Water discovered for first time in habitable exoplanet
- Most exoplanets with atmospheres are giant balls of gas, and the handful of rocky planets for which data is available seem to have no atmosphere at all.
- Even if they did, most Earth-like planets are too far from their stars to have liquid water or so close that any H2O has evaporated.
- Discovered in 2015, K2-18b is one of hundreds of so-called "super-Earths" -- planets with less than ten times the mass of ours -- spotted by NASA's Kepler spacecraft. Future space missions are expected to detect hundreds more in the coming decades.
- Working with spectroscopic data captured in 2016 and 2017 by the Hubble Space Telescope, Tsiaras and his team used open-source algorithms to analyse the starlight filtered through K2-18b's atmosphere.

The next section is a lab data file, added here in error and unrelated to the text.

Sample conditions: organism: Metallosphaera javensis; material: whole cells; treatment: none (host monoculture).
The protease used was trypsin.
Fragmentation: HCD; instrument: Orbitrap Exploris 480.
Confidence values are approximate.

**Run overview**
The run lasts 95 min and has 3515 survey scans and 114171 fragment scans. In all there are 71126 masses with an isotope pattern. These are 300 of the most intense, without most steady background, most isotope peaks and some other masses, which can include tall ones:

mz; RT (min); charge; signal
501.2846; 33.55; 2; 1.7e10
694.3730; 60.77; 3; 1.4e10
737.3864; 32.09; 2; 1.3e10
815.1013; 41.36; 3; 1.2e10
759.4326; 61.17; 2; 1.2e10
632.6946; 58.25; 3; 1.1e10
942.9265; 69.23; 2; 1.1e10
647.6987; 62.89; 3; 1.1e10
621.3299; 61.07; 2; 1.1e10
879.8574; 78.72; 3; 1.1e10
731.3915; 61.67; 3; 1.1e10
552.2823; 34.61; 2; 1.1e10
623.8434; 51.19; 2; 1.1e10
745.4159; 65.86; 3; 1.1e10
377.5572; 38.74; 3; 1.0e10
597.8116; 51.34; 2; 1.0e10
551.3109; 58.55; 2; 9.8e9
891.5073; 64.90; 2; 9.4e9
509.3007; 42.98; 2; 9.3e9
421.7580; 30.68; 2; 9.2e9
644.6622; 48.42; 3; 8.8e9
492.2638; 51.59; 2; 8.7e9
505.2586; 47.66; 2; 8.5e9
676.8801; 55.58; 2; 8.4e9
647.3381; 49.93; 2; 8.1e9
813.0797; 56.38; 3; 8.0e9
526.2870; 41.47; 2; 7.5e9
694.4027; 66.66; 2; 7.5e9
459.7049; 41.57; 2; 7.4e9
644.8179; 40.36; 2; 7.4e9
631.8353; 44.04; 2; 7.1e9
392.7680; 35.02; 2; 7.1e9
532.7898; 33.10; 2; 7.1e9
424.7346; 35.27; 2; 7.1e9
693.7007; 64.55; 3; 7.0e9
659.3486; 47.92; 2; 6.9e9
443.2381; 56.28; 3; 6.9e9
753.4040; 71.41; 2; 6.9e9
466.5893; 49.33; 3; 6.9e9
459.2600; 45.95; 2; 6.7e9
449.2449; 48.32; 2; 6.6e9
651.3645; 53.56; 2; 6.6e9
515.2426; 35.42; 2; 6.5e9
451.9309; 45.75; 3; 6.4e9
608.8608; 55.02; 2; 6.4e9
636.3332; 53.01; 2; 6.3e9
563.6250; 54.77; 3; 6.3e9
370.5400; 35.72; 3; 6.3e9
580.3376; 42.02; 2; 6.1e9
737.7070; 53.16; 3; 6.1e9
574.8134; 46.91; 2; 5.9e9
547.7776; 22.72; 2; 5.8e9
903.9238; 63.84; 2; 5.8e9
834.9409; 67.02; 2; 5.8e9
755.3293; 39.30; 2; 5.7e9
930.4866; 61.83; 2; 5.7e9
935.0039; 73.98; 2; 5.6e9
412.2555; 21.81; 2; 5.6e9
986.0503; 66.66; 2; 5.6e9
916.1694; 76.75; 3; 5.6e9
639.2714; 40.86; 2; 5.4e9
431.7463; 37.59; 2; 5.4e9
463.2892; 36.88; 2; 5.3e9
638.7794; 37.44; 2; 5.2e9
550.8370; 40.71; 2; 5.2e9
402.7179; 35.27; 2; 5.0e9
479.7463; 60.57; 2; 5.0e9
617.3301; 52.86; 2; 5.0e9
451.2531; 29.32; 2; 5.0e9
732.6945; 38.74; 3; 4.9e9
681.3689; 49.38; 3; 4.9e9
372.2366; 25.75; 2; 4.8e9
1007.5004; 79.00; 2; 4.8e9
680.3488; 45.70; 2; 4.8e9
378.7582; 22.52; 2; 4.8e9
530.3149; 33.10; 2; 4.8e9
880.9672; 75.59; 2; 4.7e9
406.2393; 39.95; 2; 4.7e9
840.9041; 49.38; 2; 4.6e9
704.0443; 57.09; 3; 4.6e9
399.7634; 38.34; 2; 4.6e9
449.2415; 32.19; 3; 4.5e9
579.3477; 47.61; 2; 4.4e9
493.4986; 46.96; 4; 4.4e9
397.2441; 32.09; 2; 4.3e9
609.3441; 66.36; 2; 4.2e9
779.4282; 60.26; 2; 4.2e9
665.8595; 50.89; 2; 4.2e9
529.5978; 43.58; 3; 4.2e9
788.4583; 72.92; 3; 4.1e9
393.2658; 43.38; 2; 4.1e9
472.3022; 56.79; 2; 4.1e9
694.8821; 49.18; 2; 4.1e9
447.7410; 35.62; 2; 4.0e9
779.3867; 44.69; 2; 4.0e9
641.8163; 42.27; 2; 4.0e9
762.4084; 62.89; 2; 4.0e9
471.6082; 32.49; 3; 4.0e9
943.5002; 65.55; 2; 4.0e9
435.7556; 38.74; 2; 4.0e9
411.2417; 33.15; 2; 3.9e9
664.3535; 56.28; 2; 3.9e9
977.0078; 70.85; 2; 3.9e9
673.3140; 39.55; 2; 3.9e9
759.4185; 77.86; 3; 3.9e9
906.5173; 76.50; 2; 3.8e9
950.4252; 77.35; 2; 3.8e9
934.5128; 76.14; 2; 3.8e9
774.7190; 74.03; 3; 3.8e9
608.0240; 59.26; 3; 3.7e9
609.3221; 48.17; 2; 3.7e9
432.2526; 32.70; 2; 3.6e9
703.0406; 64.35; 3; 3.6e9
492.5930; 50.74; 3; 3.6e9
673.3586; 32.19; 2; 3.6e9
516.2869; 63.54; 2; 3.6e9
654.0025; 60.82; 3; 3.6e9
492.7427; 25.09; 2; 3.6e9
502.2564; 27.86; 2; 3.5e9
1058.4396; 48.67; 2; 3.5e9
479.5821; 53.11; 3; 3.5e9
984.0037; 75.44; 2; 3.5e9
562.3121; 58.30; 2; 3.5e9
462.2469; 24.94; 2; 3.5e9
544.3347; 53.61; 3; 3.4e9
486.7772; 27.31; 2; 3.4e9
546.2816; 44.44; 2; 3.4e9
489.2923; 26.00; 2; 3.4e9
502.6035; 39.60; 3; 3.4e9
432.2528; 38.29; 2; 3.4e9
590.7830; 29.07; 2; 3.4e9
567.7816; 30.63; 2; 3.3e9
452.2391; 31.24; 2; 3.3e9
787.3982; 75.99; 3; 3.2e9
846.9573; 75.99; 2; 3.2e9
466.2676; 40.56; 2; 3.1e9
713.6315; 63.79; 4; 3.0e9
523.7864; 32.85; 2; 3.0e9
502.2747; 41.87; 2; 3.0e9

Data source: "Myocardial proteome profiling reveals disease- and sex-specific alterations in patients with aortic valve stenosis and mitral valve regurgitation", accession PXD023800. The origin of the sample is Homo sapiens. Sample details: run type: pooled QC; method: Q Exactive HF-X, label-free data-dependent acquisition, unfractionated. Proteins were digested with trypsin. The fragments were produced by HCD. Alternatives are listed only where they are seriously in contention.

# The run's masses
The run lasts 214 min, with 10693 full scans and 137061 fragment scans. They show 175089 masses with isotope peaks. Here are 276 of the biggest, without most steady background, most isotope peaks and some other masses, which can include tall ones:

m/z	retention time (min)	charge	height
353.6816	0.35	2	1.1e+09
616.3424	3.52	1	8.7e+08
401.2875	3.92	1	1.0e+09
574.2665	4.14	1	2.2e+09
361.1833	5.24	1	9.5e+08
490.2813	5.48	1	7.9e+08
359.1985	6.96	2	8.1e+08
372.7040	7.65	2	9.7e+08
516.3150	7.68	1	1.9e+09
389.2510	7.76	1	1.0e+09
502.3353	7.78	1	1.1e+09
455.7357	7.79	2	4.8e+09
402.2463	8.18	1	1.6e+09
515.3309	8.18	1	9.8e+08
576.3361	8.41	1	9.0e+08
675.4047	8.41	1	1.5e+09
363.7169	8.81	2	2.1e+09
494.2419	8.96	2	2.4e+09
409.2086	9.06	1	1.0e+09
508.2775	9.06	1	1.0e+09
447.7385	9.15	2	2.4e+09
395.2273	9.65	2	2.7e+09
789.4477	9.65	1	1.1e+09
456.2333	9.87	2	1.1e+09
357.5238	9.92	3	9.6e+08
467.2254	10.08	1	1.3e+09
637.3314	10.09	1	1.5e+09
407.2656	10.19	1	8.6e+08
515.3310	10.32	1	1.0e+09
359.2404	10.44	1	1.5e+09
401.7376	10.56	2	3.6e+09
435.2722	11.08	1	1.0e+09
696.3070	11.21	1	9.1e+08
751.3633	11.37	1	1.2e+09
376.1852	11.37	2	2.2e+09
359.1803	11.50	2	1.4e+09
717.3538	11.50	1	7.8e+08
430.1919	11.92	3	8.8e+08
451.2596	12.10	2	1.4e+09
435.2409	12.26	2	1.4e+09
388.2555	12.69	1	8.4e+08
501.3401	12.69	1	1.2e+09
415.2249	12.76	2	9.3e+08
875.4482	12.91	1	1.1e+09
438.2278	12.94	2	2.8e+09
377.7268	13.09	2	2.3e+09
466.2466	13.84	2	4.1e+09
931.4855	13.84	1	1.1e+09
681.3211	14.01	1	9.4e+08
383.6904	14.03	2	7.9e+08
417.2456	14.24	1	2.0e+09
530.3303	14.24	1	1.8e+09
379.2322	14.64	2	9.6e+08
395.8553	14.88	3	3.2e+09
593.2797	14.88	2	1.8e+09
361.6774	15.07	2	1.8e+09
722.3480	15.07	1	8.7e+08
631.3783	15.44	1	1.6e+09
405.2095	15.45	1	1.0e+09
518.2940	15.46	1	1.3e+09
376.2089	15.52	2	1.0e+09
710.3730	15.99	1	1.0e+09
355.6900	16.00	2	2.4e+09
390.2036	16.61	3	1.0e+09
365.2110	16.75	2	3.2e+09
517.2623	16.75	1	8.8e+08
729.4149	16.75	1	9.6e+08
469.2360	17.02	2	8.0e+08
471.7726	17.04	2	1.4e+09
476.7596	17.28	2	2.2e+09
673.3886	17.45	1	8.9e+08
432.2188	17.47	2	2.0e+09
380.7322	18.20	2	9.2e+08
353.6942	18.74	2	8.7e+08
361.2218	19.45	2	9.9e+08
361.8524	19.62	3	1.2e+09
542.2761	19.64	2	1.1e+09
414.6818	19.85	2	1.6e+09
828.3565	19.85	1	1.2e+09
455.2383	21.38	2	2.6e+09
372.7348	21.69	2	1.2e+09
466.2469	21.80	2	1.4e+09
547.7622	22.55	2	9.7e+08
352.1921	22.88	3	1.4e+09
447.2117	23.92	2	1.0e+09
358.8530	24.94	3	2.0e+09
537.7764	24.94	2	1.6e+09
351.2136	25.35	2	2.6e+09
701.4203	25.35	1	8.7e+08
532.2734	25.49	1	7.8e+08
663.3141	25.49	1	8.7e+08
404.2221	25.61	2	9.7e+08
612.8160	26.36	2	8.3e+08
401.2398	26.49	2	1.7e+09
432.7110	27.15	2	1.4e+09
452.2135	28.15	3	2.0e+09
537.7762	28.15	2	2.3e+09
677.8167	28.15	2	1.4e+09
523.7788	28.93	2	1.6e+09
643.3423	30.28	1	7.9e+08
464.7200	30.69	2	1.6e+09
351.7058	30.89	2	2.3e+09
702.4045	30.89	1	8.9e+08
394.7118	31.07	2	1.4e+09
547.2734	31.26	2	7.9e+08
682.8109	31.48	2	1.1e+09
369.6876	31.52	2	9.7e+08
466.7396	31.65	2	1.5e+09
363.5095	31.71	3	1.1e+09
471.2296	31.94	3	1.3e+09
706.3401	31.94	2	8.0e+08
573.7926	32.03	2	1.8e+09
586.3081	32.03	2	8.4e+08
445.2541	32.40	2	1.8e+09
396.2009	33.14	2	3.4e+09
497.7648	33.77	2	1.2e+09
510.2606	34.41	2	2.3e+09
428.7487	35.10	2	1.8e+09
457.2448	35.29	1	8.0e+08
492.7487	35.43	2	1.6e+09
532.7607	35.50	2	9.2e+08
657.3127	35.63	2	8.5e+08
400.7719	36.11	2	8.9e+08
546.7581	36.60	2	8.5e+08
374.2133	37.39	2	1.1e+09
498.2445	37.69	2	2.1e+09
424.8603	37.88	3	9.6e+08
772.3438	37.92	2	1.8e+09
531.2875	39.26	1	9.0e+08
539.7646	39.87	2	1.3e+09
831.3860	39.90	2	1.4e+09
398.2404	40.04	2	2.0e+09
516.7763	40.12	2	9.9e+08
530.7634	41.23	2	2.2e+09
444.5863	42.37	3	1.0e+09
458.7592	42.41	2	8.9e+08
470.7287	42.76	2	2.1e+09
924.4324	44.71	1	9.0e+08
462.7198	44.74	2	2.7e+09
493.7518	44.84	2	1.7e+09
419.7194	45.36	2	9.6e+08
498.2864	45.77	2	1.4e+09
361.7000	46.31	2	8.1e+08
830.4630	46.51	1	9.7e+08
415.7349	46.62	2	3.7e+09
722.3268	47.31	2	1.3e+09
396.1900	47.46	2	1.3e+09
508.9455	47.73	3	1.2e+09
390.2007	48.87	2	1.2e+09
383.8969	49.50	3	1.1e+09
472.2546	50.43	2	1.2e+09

- They found the unmistakable signature of water vapour. Exactly how much remains uncertain, but computer modelling suggested concentrations between 0.1 and 50 per cent.
- By comparison, the percentage of water vapour in Earth's atmosphere varies between 0.2 percent above the poles, and up to four per cent in the tropics.
- There was also evidence of hydrogen and helium as well. Nitrogen and methane may also be present but with current technology remain undetectable.
- K2-18b orbits a red dwarf star about 110 light years distant -- a million billion kilometres -- in the Leo constellation of the Milky Way, and is probably bombarded by more destructive radiation than Earth.
- This is not only because super-Earths like K2-18b are the most common planets in our galaxy, but also because red dwarfs -- stars smaller than our Sun -- are the most common stars."
- The new generation of space-based star gazing instruments led by the James Webb Space Telescope and the European Space Agency's ARIEL mission will be able to describe exoplanet atmospheres in far greater detail.
- ARIEL, slated for a 2028 launch, will canvas some 1,000 planets, a large enough sampling to look for patterns and identify outliers.